Blog | 2020-05-14
We Need a Gender-Sensitive Approach to Tackle Plastic Pollution
Women play a central yet largely invisible role in the use and recycling of plastic.
Women play a central yet largely invisible role in the use and recycling of plastic. Globally, most plastic waste management efforts have primarily focused on the technical dimensions of waste disposal, failing to recognise that each stage of the plastic value chain has gender implications.
In most households, women make purchasing-decisions for goods and food, and could influence whether they are packaged in plastic. At the same time, they play a central role in the recycling sector as pickers, sorters and traders. Their participation and inclusion are therefore essential in any effort to improve waste management and reduce plastic pollution. The importance of gender-sensitive approaches to managing plastics becomes even more evident when looking at recent developments in the region.
West Africa’s urban population doubled between 2000 and 2015. This, along with a flood of single-use plastics entering the market has triggered a rapid increase of plastic waste. Recent studies based on global models show that the whole Africa region is the 2nd contributor to annual global plastics inputs from rivers into oceans. Nigeria alone is among the top 10 producers of plastic waste worldwide and three of its rivers – the Cross river, the Imo river and the Kwa Ibo river – have been classified among the top 20 most polluting rivers.
The impacts of mismanaged plastics waste go beyond ecological degradation of marine ecosystems, habitats and biodiversity, they are a threat to the development of West Africa’s blue economy. Freshwater and ocean fish make a vital contribution to the food and nutritional security of over 200 million Africans and provide income for over 12 million people engaged in the fisheries sector. Plastic pollution poses a challenge to public health and food safety with the decrease in fish levels in polluted coastal waters, and also negatively impacts tourism and the shipping industries.
Only two to five percent of plastic waste is collected for recycling. Limited waste management infrastructure in West Africa has led to heavy reliance on the informal sector for collection and valorisation of waste and recyclables. In the absence of source-segregation and segregated collection, much of the plastic waste is collected by primarily female street pickers who separate recyclables to sell them shops and scrap dealers. In some areas, female waste pickers provide the only form of solid waste collection. Female waste pickers contribute to local economies, to public health and safety, and to environmental sustainability.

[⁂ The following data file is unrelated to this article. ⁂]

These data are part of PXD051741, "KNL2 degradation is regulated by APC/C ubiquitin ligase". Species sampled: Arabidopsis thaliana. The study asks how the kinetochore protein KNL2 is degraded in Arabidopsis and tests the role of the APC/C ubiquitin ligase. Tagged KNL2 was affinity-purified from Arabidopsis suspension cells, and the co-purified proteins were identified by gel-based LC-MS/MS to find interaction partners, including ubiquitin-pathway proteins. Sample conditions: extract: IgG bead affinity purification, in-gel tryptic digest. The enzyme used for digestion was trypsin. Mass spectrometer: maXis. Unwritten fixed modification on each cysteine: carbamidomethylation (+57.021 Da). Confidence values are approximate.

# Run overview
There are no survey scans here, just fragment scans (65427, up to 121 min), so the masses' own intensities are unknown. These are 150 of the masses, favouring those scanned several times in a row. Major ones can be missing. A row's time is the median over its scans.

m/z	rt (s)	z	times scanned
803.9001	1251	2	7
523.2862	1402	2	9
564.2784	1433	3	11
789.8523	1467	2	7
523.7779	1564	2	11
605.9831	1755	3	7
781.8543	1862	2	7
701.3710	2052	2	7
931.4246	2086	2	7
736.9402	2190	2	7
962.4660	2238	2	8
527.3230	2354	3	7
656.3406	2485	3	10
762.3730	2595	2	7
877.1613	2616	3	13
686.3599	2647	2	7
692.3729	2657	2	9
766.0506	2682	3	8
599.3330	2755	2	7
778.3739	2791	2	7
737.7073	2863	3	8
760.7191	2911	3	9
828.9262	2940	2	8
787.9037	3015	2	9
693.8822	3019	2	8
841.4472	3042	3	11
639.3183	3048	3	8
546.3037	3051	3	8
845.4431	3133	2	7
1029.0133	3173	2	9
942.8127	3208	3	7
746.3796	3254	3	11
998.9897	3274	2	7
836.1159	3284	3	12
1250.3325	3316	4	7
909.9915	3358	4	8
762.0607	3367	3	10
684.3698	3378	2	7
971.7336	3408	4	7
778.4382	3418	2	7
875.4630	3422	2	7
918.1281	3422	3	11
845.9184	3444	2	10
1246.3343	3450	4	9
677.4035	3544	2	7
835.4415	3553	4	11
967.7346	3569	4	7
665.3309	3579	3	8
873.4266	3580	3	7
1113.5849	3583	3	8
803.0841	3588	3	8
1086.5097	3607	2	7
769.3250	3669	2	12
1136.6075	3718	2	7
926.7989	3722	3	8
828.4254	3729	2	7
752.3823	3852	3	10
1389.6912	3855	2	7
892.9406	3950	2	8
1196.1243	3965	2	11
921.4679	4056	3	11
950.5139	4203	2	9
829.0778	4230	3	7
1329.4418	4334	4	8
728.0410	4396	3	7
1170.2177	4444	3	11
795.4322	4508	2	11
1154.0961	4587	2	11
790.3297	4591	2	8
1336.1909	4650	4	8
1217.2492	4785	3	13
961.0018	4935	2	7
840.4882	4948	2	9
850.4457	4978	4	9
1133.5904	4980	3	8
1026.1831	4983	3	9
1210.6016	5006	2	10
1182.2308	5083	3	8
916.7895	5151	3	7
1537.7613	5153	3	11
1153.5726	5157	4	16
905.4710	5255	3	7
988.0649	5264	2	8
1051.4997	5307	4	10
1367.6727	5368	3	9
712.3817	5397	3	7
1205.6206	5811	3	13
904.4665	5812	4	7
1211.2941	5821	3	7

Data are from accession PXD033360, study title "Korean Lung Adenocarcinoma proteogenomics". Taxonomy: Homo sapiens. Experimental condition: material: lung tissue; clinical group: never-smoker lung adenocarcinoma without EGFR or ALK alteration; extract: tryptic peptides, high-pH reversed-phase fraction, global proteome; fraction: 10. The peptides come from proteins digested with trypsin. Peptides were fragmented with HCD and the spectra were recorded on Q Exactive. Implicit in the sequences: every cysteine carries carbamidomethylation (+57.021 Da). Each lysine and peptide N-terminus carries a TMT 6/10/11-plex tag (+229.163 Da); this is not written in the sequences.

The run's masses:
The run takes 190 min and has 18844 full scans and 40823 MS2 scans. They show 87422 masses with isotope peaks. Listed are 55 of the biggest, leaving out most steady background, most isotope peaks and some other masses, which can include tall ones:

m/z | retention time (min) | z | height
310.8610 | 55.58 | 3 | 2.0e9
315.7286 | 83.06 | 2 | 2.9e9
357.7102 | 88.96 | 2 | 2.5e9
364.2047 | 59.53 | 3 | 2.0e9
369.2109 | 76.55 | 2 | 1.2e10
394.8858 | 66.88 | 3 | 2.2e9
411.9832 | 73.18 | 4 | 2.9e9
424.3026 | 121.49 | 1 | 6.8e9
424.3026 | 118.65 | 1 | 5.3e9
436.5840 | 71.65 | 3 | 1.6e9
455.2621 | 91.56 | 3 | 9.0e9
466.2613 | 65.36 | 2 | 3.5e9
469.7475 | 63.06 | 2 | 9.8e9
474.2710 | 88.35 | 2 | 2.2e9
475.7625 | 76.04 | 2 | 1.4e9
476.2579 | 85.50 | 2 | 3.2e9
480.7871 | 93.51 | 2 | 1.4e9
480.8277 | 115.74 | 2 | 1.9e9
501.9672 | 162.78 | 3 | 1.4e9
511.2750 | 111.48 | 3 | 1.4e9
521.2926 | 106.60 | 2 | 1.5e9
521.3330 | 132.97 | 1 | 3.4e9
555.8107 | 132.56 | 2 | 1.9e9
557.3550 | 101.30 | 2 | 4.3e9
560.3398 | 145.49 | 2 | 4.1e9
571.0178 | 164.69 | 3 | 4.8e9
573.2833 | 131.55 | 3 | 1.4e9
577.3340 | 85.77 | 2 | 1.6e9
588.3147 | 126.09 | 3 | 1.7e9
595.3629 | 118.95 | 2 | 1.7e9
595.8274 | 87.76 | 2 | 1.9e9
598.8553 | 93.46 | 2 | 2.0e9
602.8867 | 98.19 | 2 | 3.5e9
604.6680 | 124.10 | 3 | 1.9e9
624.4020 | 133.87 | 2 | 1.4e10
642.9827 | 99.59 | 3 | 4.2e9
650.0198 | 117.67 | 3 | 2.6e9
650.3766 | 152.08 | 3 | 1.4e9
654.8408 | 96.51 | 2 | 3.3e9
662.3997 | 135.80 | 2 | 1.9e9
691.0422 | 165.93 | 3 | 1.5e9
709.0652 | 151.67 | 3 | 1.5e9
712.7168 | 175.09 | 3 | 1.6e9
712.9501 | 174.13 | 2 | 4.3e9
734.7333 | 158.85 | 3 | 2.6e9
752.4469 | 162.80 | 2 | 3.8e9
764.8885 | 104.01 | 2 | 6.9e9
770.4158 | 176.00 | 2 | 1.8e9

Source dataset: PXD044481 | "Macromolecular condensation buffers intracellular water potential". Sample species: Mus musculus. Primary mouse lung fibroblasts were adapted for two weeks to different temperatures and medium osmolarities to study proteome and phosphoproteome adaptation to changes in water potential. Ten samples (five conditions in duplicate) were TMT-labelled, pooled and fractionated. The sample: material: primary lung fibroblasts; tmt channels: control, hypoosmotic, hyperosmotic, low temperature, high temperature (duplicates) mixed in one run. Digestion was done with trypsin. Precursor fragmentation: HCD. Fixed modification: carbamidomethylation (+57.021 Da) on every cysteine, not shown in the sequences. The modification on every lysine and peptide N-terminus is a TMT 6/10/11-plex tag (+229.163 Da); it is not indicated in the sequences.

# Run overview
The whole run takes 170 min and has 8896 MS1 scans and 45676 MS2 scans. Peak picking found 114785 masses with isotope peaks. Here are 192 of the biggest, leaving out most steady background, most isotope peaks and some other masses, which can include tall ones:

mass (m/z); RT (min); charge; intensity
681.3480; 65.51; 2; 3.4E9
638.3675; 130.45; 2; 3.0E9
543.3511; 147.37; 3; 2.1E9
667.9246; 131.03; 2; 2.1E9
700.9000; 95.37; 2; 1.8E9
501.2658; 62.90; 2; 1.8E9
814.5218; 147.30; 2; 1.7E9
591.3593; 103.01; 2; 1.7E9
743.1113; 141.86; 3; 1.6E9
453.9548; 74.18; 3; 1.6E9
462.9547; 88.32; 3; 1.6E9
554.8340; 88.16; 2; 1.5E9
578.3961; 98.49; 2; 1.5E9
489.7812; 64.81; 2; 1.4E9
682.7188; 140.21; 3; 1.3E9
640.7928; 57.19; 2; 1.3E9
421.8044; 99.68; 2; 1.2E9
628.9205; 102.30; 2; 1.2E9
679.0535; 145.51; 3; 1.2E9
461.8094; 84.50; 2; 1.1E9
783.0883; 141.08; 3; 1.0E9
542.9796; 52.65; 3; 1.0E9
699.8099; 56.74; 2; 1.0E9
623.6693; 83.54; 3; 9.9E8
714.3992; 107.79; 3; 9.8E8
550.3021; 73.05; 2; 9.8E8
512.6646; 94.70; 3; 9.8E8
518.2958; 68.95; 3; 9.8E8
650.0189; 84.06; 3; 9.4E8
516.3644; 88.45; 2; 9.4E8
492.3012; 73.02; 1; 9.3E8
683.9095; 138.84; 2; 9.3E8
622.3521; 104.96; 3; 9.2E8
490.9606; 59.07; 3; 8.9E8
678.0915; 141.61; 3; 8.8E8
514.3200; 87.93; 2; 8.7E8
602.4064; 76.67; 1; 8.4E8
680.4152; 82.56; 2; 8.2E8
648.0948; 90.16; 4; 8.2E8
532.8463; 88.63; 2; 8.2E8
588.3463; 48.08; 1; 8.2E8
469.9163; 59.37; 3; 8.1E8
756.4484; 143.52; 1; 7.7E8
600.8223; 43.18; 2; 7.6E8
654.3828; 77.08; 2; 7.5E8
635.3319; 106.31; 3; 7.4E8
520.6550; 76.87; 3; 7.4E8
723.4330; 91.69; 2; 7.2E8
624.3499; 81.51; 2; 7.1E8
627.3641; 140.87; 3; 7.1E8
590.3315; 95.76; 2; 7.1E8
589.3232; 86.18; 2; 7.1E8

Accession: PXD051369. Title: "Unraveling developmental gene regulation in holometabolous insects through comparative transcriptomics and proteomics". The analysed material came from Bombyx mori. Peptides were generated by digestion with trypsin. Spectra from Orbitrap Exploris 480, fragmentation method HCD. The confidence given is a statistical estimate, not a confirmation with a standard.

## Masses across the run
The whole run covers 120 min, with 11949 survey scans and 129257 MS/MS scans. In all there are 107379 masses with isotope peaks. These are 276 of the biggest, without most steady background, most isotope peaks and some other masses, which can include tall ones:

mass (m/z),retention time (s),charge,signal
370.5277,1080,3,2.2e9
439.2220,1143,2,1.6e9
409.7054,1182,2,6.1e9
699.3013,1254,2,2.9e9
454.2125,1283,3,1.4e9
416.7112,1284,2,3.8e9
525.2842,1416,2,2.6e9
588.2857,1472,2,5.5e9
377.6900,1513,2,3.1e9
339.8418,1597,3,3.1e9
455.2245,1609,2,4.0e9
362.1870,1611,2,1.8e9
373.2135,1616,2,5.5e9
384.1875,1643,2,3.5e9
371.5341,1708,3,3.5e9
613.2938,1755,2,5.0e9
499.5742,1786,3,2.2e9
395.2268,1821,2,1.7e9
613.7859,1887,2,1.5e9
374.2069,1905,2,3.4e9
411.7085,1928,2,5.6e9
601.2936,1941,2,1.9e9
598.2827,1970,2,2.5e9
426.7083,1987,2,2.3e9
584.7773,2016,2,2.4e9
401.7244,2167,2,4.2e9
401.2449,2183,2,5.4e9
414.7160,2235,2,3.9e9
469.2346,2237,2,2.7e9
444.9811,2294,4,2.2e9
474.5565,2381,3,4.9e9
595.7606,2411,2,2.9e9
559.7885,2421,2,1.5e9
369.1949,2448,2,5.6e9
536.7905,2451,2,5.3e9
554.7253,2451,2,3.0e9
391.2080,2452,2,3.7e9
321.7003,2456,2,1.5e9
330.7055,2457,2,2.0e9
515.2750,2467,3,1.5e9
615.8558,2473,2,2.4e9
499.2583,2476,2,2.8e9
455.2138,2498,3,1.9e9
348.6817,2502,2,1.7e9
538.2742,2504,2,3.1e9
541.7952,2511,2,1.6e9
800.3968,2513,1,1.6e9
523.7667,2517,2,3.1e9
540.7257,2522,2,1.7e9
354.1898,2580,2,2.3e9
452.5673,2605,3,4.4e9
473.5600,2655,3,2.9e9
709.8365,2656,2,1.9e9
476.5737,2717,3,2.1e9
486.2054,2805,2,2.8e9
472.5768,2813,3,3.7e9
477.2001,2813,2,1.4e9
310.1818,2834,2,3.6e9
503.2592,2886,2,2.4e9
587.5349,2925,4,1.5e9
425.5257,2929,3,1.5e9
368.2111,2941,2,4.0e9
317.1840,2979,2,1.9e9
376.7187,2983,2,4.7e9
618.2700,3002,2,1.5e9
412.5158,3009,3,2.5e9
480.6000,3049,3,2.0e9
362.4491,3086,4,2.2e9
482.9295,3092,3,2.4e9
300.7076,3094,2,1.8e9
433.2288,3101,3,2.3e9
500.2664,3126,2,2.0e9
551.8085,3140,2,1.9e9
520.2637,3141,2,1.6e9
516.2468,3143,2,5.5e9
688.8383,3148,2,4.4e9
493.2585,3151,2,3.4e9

While recognition for their contributions is growing in some places, they often face repressive treatment, sexual violence and unsafe working conditions. Waste picking is an empowerment opportunity for women in impoverished communities, yet an exploration of strategies to improve the livelihoods of waste-pickers that takes advantage of their expertise and experience in recycling is lacking.
A wide-spread policy approach has not been implemented, but myriads of projects that successfully demonstrate the vital role women play in solving the plastic crisis can be found across the region.
In Nigeria, women owned businesses are ahead in the waste management sector. WeCyclers, for example, offers a recycling service using a fleet of low-cost cargo bikes. Sixty percent of employees are women, with some in management roles. Other projects such as Pearl Recycling offer discounts to customers willing to turn in rubbish and makes eco-friendly design furniture from waste collected at parties.
In Abidjan, on the other hand, plastic garbage collected by a women’s group is being recycled into eco-bricks and used to build schools in West Africa and in collaboration with UNICEF has promised to deliver more than 500 classrooms. The project is carried out by a 200-strong women’s community association called “The Fighting Women” and most of the women in this community have worked as waste pickers since they were children.
With waste generation across Sub-Saharan Africa being estimated to triple by 2050 and 56% of the West African GDP being generated from its coastal areas, effectively reducing marine plastics and their impact on communities is inextricably linked to women’s inclusion.
The waste economy is a transformative gendered practice for sustainable resource management and healthy coastal areas in West Africa. A gender-sensitive approach will enable the recognition of women’s contributions to managing landfill sites, developing new technological solutions, generating new ideas, and developing entrepreneurial activities.
Author: Arzucan Askin, Carlo Schmid Fellow,West Africa Costal Area Program